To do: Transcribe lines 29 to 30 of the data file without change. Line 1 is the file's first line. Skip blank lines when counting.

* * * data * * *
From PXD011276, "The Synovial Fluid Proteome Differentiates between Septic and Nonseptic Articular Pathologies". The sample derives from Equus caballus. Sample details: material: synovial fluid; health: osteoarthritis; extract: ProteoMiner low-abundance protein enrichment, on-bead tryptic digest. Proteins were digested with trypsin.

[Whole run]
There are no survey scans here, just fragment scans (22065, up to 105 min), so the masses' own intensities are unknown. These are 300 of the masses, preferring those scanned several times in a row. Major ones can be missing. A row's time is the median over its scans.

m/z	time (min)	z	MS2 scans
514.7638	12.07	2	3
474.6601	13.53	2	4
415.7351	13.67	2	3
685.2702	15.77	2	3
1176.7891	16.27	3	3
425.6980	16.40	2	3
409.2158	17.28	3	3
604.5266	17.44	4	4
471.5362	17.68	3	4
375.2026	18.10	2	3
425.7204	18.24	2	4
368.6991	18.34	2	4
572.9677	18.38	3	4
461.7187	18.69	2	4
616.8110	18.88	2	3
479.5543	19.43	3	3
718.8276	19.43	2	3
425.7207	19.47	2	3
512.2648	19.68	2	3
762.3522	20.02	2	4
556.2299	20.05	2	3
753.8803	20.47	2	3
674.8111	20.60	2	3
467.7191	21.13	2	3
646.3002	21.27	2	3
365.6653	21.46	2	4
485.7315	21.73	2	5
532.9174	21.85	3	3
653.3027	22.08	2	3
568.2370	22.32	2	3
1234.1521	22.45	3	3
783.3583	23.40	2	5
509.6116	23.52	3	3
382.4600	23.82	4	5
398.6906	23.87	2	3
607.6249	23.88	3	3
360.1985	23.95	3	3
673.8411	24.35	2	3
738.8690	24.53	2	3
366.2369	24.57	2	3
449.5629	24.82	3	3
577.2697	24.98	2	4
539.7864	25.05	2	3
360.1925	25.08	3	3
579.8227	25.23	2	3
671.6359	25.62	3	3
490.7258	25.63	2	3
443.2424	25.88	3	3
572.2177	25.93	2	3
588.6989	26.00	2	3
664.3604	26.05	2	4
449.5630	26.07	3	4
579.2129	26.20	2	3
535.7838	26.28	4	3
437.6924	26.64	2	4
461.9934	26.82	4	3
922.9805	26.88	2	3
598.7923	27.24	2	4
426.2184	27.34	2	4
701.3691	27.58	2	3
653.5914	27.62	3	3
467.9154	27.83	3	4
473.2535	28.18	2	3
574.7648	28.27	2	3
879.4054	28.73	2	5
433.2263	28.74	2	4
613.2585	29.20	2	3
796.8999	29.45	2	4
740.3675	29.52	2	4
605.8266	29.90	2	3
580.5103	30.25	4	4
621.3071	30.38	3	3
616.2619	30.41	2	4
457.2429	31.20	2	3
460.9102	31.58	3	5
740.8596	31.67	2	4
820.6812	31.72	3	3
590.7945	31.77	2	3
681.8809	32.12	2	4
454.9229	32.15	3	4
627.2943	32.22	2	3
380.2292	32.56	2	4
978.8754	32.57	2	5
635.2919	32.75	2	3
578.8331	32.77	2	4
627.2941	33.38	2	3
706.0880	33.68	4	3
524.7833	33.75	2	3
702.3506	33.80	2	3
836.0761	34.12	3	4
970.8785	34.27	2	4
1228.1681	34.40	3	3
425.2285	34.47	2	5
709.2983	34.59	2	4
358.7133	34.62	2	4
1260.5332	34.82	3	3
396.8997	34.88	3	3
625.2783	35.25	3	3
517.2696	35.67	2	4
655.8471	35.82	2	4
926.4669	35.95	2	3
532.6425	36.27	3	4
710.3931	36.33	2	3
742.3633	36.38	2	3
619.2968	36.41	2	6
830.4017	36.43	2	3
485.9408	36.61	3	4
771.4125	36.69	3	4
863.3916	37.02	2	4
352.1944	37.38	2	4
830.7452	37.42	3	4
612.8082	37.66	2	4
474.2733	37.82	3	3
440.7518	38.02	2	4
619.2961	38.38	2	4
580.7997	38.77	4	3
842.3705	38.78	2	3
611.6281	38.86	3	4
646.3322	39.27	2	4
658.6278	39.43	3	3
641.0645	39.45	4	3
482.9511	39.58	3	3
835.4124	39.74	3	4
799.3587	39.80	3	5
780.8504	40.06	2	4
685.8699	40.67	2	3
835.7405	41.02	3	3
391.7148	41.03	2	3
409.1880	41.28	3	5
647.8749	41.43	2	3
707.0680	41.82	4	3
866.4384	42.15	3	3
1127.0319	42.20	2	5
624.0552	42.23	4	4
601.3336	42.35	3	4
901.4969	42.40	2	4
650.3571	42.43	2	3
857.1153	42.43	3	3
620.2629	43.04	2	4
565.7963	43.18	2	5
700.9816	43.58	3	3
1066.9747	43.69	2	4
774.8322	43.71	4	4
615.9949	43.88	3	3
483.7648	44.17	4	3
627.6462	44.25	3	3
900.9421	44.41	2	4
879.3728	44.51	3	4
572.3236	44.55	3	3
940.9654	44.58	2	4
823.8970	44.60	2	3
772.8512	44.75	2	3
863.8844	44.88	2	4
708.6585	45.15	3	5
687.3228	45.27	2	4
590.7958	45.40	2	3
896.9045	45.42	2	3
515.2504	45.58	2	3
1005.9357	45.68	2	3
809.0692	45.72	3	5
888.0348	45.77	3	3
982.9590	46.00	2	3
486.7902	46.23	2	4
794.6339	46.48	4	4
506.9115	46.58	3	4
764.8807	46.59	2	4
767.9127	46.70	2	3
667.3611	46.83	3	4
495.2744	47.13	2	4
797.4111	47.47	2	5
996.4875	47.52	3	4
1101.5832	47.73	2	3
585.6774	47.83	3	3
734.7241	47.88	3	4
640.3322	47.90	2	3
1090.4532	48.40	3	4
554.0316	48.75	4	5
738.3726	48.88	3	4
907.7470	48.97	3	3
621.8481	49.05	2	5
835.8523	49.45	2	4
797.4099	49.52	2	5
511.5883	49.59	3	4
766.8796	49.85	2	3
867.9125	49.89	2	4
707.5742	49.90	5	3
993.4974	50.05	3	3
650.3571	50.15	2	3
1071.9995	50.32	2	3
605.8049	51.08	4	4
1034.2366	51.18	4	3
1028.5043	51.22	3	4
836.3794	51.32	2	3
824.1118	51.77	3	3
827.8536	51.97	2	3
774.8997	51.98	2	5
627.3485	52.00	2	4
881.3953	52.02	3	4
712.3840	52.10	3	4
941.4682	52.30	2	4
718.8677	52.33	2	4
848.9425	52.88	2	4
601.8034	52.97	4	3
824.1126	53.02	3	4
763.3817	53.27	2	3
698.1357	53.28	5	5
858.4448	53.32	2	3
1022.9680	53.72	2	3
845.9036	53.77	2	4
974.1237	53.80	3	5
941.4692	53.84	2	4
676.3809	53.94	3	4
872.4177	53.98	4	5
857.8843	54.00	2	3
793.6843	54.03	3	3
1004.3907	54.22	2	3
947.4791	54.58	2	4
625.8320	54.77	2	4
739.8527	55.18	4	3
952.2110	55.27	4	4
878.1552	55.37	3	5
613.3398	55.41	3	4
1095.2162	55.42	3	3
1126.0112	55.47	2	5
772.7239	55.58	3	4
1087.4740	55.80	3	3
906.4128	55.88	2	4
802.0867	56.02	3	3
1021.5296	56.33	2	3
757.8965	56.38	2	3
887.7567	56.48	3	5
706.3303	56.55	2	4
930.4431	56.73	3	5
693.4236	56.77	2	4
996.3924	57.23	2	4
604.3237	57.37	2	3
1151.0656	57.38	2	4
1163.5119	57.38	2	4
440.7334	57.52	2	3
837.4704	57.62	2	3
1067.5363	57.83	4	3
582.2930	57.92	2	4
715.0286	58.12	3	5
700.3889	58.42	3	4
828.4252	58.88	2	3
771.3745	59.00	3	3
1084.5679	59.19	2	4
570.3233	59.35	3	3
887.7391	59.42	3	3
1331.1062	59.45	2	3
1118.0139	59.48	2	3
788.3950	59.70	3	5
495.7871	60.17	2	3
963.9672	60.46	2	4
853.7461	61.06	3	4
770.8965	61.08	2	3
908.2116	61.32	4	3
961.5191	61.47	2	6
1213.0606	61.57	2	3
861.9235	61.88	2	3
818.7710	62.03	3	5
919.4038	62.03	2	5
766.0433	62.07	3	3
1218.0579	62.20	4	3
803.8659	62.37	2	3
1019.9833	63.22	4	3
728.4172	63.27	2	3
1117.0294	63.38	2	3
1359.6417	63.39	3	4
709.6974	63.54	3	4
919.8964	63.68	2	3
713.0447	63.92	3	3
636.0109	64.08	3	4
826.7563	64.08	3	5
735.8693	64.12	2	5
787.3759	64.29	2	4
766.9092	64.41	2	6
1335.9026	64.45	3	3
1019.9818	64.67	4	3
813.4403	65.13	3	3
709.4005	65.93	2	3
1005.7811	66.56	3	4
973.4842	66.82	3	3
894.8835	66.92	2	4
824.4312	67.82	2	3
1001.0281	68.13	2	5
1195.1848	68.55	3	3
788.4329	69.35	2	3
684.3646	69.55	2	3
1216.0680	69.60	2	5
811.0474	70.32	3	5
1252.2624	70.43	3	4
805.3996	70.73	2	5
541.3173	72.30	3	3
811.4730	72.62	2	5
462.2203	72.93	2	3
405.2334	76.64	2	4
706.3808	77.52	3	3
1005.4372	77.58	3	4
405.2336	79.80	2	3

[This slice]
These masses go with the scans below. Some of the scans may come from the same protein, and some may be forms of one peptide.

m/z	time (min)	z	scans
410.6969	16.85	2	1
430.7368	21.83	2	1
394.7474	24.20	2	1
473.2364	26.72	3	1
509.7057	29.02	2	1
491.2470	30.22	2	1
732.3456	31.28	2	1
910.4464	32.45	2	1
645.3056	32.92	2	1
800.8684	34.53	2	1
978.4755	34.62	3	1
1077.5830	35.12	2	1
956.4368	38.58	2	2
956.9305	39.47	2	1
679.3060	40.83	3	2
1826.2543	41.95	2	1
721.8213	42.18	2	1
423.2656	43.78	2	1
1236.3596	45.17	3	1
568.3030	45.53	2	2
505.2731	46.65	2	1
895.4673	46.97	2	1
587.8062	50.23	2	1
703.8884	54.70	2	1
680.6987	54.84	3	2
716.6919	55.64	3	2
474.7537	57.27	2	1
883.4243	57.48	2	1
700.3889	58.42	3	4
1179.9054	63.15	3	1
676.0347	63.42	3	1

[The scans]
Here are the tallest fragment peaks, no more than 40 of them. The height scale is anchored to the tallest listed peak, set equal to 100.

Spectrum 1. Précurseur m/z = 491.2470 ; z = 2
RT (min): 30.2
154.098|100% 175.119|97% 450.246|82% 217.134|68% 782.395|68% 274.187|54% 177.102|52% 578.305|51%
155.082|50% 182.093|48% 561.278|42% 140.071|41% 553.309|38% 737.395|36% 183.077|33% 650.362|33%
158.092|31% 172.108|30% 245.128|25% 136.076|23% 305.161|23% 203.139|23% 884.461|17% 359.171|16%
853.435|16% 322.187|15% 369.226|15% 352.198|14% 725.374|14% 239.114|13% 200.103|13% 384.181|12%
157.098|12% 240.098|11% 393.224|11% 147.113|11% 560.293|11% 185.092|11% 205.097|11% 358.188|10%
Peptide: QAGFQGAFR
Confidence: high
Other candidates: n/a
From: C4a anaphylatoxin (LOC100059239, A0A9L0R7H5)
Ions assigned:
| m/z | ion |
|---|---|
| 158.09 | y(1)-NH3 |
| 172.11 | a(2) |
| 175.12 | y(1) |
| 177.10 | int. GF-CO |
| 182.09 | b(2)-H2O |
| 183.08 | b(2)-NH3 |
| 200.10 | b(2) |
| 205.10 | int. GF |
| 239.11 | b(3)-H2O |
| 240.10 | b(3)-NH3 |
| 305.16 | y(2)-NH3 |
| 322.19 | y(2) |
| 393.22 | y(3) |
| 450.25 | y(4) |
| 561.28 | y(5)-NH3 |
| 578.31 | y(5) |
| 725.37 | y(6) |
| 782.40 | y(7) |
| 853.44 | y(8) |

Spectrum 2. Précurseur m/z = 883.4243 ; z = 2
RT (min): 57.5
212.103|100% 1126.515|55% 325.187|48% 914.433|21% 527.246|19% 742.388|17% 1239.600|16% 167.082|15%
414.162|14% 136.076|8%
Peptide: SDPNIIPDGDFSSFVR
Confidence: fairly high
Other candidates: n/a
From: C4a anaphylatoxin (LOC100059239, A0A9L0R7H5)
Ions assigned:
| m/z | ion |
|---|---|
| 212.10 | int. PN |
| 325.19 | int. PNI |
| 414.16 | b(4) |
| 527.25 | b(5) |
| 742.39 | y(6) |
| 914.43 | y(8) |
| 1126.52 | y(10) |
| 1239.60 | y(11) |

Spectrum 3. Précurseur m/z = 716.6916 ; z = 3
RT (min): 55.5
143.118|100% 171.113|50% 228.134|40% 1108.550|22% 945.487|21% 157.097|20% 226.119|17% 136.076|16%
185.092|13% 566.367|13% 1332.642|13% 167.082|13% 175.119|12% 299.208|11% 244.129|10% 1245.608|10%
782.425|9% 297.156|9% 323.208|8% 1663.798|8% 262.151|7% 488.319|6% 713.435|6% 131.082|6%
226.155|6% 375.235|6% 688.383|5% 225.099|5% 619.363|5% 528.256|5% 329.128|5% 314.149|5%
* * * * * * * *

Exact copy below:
646.3002	21.27	2	3
365.6653	21.46	2	4